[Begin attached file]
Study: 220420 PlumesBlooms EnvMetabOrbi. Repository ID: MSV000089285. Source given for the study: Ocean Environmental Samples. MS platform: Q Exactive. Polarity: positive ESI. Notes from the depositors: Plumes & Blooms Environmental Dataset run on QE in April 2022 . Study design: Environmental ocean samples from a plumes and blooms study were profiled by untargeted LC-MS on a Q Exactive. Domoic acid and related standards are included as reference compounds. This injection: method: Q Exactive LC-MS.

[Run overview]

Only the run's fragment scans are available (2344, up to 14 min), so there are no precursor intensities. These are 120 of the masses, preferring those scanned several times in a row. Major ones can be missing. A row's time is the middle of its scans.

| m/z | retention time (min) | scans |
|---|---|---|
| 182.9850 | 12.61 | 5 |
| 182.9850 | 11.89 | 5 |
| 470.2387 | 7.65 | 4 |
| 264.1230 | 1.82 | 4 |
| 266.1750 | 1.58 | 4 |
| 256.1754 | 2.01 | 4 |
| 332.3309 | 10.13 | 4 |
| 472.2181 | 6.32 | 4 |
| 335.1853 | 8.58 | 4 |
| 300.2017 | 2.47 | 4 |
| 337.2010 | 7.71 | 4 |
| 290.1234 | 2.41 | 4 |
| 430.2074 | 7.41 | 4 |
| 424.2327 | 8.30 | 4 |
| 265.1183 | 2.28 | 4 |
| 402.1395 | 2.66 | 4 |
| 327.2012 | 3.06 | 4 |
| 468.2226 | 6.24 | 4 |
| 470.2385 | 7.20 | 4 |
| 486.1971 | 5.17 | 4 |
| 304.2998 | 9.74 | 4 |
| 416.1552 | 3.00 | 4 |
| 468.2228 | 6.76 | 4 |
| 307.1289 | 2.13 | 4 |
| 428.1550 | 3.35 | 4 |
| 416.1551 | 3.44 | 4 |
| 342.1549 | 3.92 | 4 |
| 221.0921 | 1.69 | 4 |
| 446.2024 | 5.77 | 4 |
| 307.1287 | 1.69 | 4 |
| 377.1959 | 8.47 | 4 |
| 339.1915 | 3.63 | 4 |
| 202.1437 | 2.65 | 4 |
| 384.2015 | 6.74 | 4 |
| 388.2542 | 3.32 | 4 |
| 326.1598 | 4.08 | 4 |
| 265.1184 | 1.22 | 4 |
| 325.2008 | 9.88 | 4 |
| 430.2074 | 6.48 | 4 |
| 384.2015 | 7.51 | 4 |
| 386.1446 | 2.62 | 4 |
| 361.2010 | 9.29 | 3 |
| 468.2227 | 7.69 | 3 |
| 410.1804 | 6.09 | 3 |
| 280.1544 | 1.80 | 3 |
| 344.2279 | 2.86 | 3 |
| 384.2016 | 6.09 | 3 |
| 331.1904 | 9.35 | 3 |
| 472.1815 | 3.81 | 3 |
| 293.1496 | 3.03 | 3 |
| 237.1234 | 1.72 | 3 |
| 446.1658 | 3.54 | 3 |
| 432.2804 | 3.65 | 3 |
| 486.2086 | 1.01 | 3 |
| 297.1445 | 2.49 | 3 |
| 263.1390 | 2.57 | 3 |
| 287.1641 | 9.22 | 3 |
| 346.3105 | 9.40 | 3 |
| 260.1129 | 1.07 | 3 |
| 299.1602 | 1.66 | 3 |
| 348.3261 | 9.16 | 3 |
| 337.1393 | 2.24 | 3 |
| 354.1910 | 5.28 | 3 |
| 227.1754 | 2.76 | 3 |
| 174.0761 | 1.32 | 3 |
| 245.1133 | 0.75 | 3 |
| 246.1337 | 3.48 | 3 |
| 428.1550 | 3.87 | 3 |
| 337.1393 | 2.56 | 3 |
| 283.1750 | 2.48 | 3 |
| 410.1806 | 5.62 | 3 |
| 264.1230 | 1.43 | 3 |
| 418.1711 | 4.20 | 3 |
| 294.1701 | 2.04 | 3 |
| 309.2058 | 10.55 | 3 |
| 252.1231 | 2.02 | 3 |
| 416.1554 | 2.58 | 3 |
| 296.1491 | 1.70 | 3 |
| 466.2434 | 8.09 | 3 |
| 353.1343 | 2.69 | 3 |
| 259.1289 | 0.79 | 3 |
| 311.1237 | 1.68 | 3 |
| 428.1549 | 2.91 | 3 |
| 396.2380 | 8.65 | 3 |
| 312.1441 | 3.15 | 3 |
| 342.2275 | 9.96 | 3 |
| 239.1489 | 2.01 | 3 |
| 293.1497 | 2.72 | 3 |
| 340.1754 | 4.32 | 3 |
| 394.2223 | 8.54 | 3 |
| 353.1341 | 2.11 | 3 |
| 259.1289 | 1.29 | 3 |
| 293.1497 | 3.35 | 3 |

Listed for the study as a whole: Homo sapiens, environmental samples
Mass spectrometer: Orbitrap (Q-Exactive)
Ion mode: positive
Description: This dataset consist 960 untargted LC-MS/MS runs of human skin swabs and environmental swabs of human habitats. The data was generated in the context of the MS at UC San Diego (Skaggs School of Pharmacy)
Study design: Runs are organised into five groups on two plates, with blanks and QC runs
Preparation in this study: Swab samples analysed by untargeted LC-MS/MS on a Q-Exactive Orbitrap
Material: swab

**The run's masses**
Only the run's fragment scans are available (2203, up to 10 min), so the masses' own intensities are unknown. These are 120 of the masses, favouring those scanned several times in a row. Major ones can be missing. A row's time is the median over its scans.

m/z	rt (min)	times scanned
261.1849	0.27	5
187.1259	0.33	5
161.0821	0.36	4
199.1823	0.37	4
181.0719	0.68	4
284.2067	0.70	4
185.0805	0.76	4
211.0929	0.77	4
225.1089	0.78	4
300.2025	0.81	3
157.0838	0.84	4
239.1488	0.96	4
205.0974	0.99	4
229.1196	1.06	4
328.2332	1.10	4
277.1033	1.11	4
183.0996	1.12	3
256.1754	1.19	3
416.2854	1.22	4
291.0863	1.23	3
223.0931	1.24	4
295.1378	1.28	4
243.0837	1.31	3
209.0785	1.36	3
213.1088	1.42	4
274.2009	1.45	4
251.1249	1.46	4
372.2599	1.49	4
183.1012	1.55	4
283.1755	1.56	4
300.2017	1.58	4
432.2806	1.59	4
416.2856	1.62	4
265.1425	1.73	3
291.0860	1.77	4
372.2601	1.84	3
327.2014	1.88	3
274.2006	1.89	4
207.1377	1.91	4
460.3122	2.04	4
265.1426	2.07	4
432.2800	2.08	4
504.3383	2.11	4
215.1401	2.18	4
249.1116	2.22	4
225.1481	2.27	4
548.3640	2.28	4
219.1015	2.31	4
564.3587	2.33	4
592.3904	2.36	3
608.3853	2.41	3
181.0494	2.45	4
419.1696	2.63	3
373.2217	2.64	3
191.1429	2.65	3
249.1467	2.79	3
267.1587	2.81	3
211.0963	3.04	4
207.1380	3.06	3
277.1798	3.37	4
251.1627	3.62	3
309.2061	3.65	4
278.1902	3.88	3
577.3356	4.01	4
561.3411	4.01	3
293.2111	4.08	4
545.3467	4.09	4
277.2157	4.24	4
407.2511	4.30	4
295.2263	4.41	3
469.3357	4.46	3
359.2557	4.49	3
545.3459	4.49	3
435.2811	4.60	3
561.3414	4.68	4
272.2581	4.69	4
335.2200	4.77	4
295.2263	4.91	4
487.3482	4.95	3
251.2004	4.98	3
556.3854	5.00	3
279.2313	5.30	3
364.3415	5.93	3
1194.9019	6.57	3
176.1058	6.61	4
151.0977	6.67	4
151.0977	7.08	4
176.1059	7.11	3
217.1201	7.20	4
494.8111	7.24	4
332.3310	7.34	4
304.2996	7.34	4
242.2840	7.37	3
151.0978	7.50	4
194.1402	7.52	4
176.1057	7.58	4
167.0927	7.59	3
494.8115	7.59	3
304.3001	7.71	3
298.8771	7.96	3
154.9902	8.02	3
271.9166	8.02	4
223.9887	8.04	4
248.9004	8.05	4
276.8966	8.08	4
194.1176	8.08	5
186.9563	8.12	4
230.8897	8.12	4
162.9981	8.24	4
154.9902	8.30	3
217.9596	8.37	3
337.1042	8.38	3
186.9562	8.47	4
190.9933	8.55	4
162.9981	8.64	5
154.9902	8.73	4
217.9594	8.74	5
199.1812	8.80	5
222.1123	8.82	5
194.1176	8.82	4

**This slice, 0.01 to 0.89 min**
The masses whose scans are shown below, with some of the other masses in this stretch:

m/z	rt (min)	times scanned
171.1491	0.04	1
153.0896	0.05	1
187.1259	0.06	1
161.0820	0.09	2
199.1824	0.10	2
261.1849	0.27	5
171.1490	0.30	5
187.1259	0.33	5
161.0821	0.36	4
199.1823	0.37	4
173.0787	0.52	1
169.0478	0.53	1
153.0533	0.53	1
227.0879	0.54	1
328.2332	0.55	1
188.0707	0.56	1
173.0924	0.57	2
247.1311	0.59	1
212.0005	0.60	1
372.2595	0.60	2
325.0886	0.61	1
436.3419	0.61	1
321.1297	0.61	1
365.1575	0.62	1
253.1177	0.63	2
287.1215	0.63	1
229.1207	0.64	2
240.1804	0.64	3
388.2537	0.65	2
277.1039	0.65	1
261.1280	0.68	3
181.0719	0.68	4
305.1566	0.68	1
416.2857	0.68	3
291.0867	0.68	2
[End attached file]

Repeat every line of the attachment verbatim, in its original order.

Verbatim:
Study: 220420 PlumesBlooms EnvMetabOrbi. Repository ID: MSV000089285. Source given for the study: Ocean Environmental Samples. MS platform: Q Exactive. Polarity: positive ESI. Notes from the depositors: Plumes & Blooms Environmental Dataset run on QE in April 2022 . Study design: Environmental ocean samples from a plumes and blooms study were profiled by untargeted LC-MS on a Q Exactive. Domoic acid and related standards are included as reference compounds. This injection: method: Q Exactive LC-MS.

[Run overview]

Only the run's fragment scans are available (2344, up to 14 min), so there are no precursor intensities. These are 120 of the masses, preferring those scanned several times in a row. Major ones can be missing. A row's time is the middle of its scans.

| m/z | retention time (min) | scans |
|---|---|---|
| 182.9850 | 12.61 | 5 |
| 182.9850 | 11.89 | 5 |
| 470.2387 | 7.65 | 4 |
| 264.1230 | 1.82 | 4 |
| 266.1750 | 1.58 | 4 |
| 256.1754 | 2.01 | 4 |
| 332.3309 | 10.13 | 4 |
| 472.2181 | 6.32 | 4 |
| 335.1853 | 8.58 | 4 |
| 300.2017 | 2.47 | 4 |
| 337.2010 | 7.71 | 4 |
| 290.1234 | 2.41 | 4 |
| 430.2074 | 7.41 | 4 |
| 424.2327 | 8.30 | 4 |
| 265.1183 | 2.28 | 4 |
| 402.1395 | 2.66 | 4 |
| 327.2012 | 3.06 | 4 |
| 468.2226 | 6.24 | 4 |
| 470.2385 | 7.20 | 4 |
| 486.1971 | 5.17 | 4 |
| 304.2998 | 9.74 | 4 |
| 416.1552 | 3.00 | 4 |
| 468.2228 | 6.76 | 4 |
| 307.1289 | 2.13 | 4 |
| 428.1550 | 3.35 | 4 |
| 416.1551 | 3.44 | 4 |
| 342.1549 | 3.92 | 4 |
| 221.0921 | 1.69 | 4 |
| 446.2024 | 5.77 | 4 |
| 307.1287 | 1.69 | 4 |
| 377.1959 | 8.47 | 4 |
| 339.1915 | 3.63 | 4 |
| 202.1437 | 2.65 | 4 |
| 384.2015 | 6.74 | 4 |
| 388.2542 | 3.32 | 4 |
| 326.1598 | 4.08 | 4 |
| 265.1184 | 1.22 | 4 |
| 325.2008 | 9.88 | 4 |
| 430.2074 | 6.48 | 4 |
| 384.2015 | 7.51 | 4 |
| 386.1446 | 2.62 | 4 |
| 361.2010 | 9.29 | 3 |
| 468.2227 | 7.69 | 3 |
| 410.1804 | 6.09 | 3 |
| 280.1544 | 1.80 | 3 |
| 344.2279 | 2.86 | 3 |
| 384.2016 | 6.09 | 3 |
| 331.1904 | 9.35 | 3 |
| 472.1815 | 3.81 | 3 |
| 293.1496 | 3.03 | 3 |
| 237.1234 | 1.72 | 3 |
| 446.1658 | 3.54 | 3 |
| 432.2804 | 3.65 | 3 |
| 486.2086 | 1.01 | 3 |
| 297.1445 | 2.49 | 3 |
| 263.1390 | 2.57 | 3 |
| 287.1641 | 9.22 | 3 |
| 346.3105 | 9.40 | 3 |
| 260.1129 | 1.07 | 3 |
| 299.1602 | 1.66 | 3 |
| 348.3261 | 9.16 | 3 |
| 337.1393 | 2.24 | 3 |
| 354.1910 | 5.28 | 3 |
| 227.1754 | 2.76 | 3 |
| 174.0761 | 1.32 | 3 |
| 245.1133 | 0.75 | 3 |
| 246.1337 | 3.48 | 3 |
| 428.1550 | 3.87 | 3 |
| 337.1393 | 2.56 | 3 |
| 283.1750 | 2.48 | 3 |
| 410.1806 | 5.62 | 3 |
| 264.1230 | 1.43 | 3 |
| 418.1711 | 4.20 | 3 |
| 294.1701 | 2.04 | 3 |
| 309.2058 | 10.55 | 3 |
| 252.1231 | 2.02 | 3 |
| 416.1554 | 2.58 | 3 |
| 296.1491 | 1.70 | 3 |
| 466.2434 | 8.09 | 3 |
| 353.1343 | 2.69 | 3 |
| 259.1289 | 0.79 | 3 |
| 311.1237 | 1.68 | 3 |
| 428.1549 | 2.91 | 3 |
| 396.2380 | 8.65 | 3 |
| 312.1441 | 3.15 | 3 |
| 342.2275 | 9.96 | 3 |
| 239.1489 | 2.01 | 3 |
| 293.1497 | 2.72 | 3 |
| 340.1754 | 4.32 | 3 |
| 394.2223 | 8.54 | 3 |
| 353.1341 | 2.11 | 3 |
| 259.1289 | 1.29 | 3 |
| 293.1497 | 3.35 | 3 |

Listed for the study as a whole: Homo sapiens, environmental samples
Mass spectrometer: Orbitrap (Q-Exactive)
Ion mode: positive
Description: This dataset consist 960 untargted LC-MS/MS runs of human skin swabs and environmental swabs of human habitats. The data was generated in the context of the MS at UC San Diego (Skaggs School of Pharmacy)
Study design: Runs are organised into five groups on two plates, with blanks and QC runs
Preparation in this study: Swab samples analysed by untargeted LC-MS/MS on a Q-Exactive Orbitrap
Material: swab

**The run's masses**
Only the run's fragment scans are available (2203, up to 10 min), so the masses' own intensities are unknown. These are 120 of the masses, favouring those scanned several times in a row. Major ones can be missing. A row's time is the median over its scans.

m/z	rt (min)	times scanned
261.1849	0.27	5
187.1259	0.33	5
161.0821	0.36	4
199.1823	0.37	4
181.0719	0.68	4
284.2067	0.70	4
185.0805	0.76	4
211.0929	0.77	4
225.1089	0.78	4
300.2025	0.81	3
157.0838	0.84	4
239.1488	0.96	4
205.0974	0.99	4
229.1196	1.06	4
328.2332	1.10	4
277.1033	1.11	4
183.0996	1.12	3
256.1754	1.19	3
416.2854	1.22	4
291.0863	1.23	3
223.0931	1.24	4
295.1378	1.28	4
243.0837	1.31	3
209.0785	1.36	3
213.1088	1.42	4
274.2009	1.45	4
251.1249	1.46	4
372.2599	1.49	4
183.1012	1.55	4
283.1755	1.56	4
300.2017	1.58	4
432.2806	1.59	4
416.2856	1.62	4
265.1425	1.73	3
291.0860	1.77	4
372.2601	1.84	3
327.2014	1.88	3
274.2006	1.89	4
207.1377	1.91	4
460.3122	2.04	4
265.1426	2.07	4
432.2800	2.08	4
504.3383	2.11	4
215.1401	2.18	4
249.1116	2.22	4
225.1481	2.27	4
548.3640	2.28	4
219.1015	2.31	4
564.3587	2.33	4
592.3904	2.36	3
608.3853	2.41	3
181.0494	2.45	4
419.1696	2.63	3
373.2217	2.64	3
191.1429	2.65	3
249.1467	2.79	3
267.1587	2.81	3
211.0963	3.04	4
207.1380	3.06	3
277.1798	3.37	4
251.1627	3.62	3
309.2061	3.65	4
278.1902	3.88	3
577.3356	4.01	4
561.3411	4.01	3
293.2111	4.08	4
545.3467	4.09	4
277.2157	4.24	4
407.2511	4.30	4
295.2263	4.41	3
469.3357	4.46	3
359.2557	4.49	3
545.3459	4.49	3
435.2811	4.60	3
561.3414	4.68	4
272.2581	4.69	4
335.2200	4.77	4
295.2263	4.91	4
487.3482	4.95	3
251.2004	4.98	3
556.3854	5.00	3
279.2313	5.30	3
364.3415	5.93	3
1194.9019	6.57	3
176.1058	6.61	4
151.0977	6.67	4
151.0977	7.08	4
176.1059	7.11	3
217.1201	7.20	4
494.8111	7.24	4
332.3310	7.34	4
304.2996	7.34	4
242.2840	7.37	3
151.0978	7.50	4
194.1402	7.52	4
176.1057	7.58	4
167.0927	7.59	3
494.8115	7.59	3
304.3001	7.71	3
298.8771	7.96	3
154.9902	8.02	3
271.9166	8.02	4
223.9887	8.04	4
248.9004	8.05	4
276.8966	8.08	4
194.1176	8.08	5
186.9563	8.12	4
230.8897	8.12	4
162.9981	8.24	4
154.9902	8.30	3
217.9596	8.37	3
337.1042	8.38	3
186.9562	8.47	4
190.9933	8.55	4
162.9981	8.64	5
154.9902	8.73	4
217.9594	8.74	5
199.1812	8.80	5
222.1123	8.82	5
194.1176	8.82	4

**This slice, 0.01 to 0.89 min**
The masses whose scans are shown below, with some of the other masses in this stretch:

m/z	rt (min)	times scanned
171.1491	0.04	1
153.0896	0.05	1
187.1259	0.06	1
161.0820	0.09	2
199.1824	0.10	2
261.1849	0.27	5
171.1490	0.30	5
187.1259	0.33	5
161.0821	0.36	4
199.1823	0.37	4
173.0787	0.52	1
169.0478	0.53	1
153.0533	0.53	1
227.0879	0.54	1
328.2332	0.55	1
188.0707	0.56	1
173.0924	0.57	2
247.1311	0.59	1
212.0005	0.60	1
372.2595	0.60	2
325.0886	0.61	1
436.3419	0.61	1
321.1297	0.61	1
365.1575	0.62	1
253.1177	0.63	2
287.1215	0.63	1
229.1207	0.64	2
240.1804	0.64	3
388.2537	0.65	2
277.1039	0.65	1
261.1280	0.68	3
181.0719	0.68	4
305.1566	0.68	1
416.2857	0.68	3
291.0867	0.68	2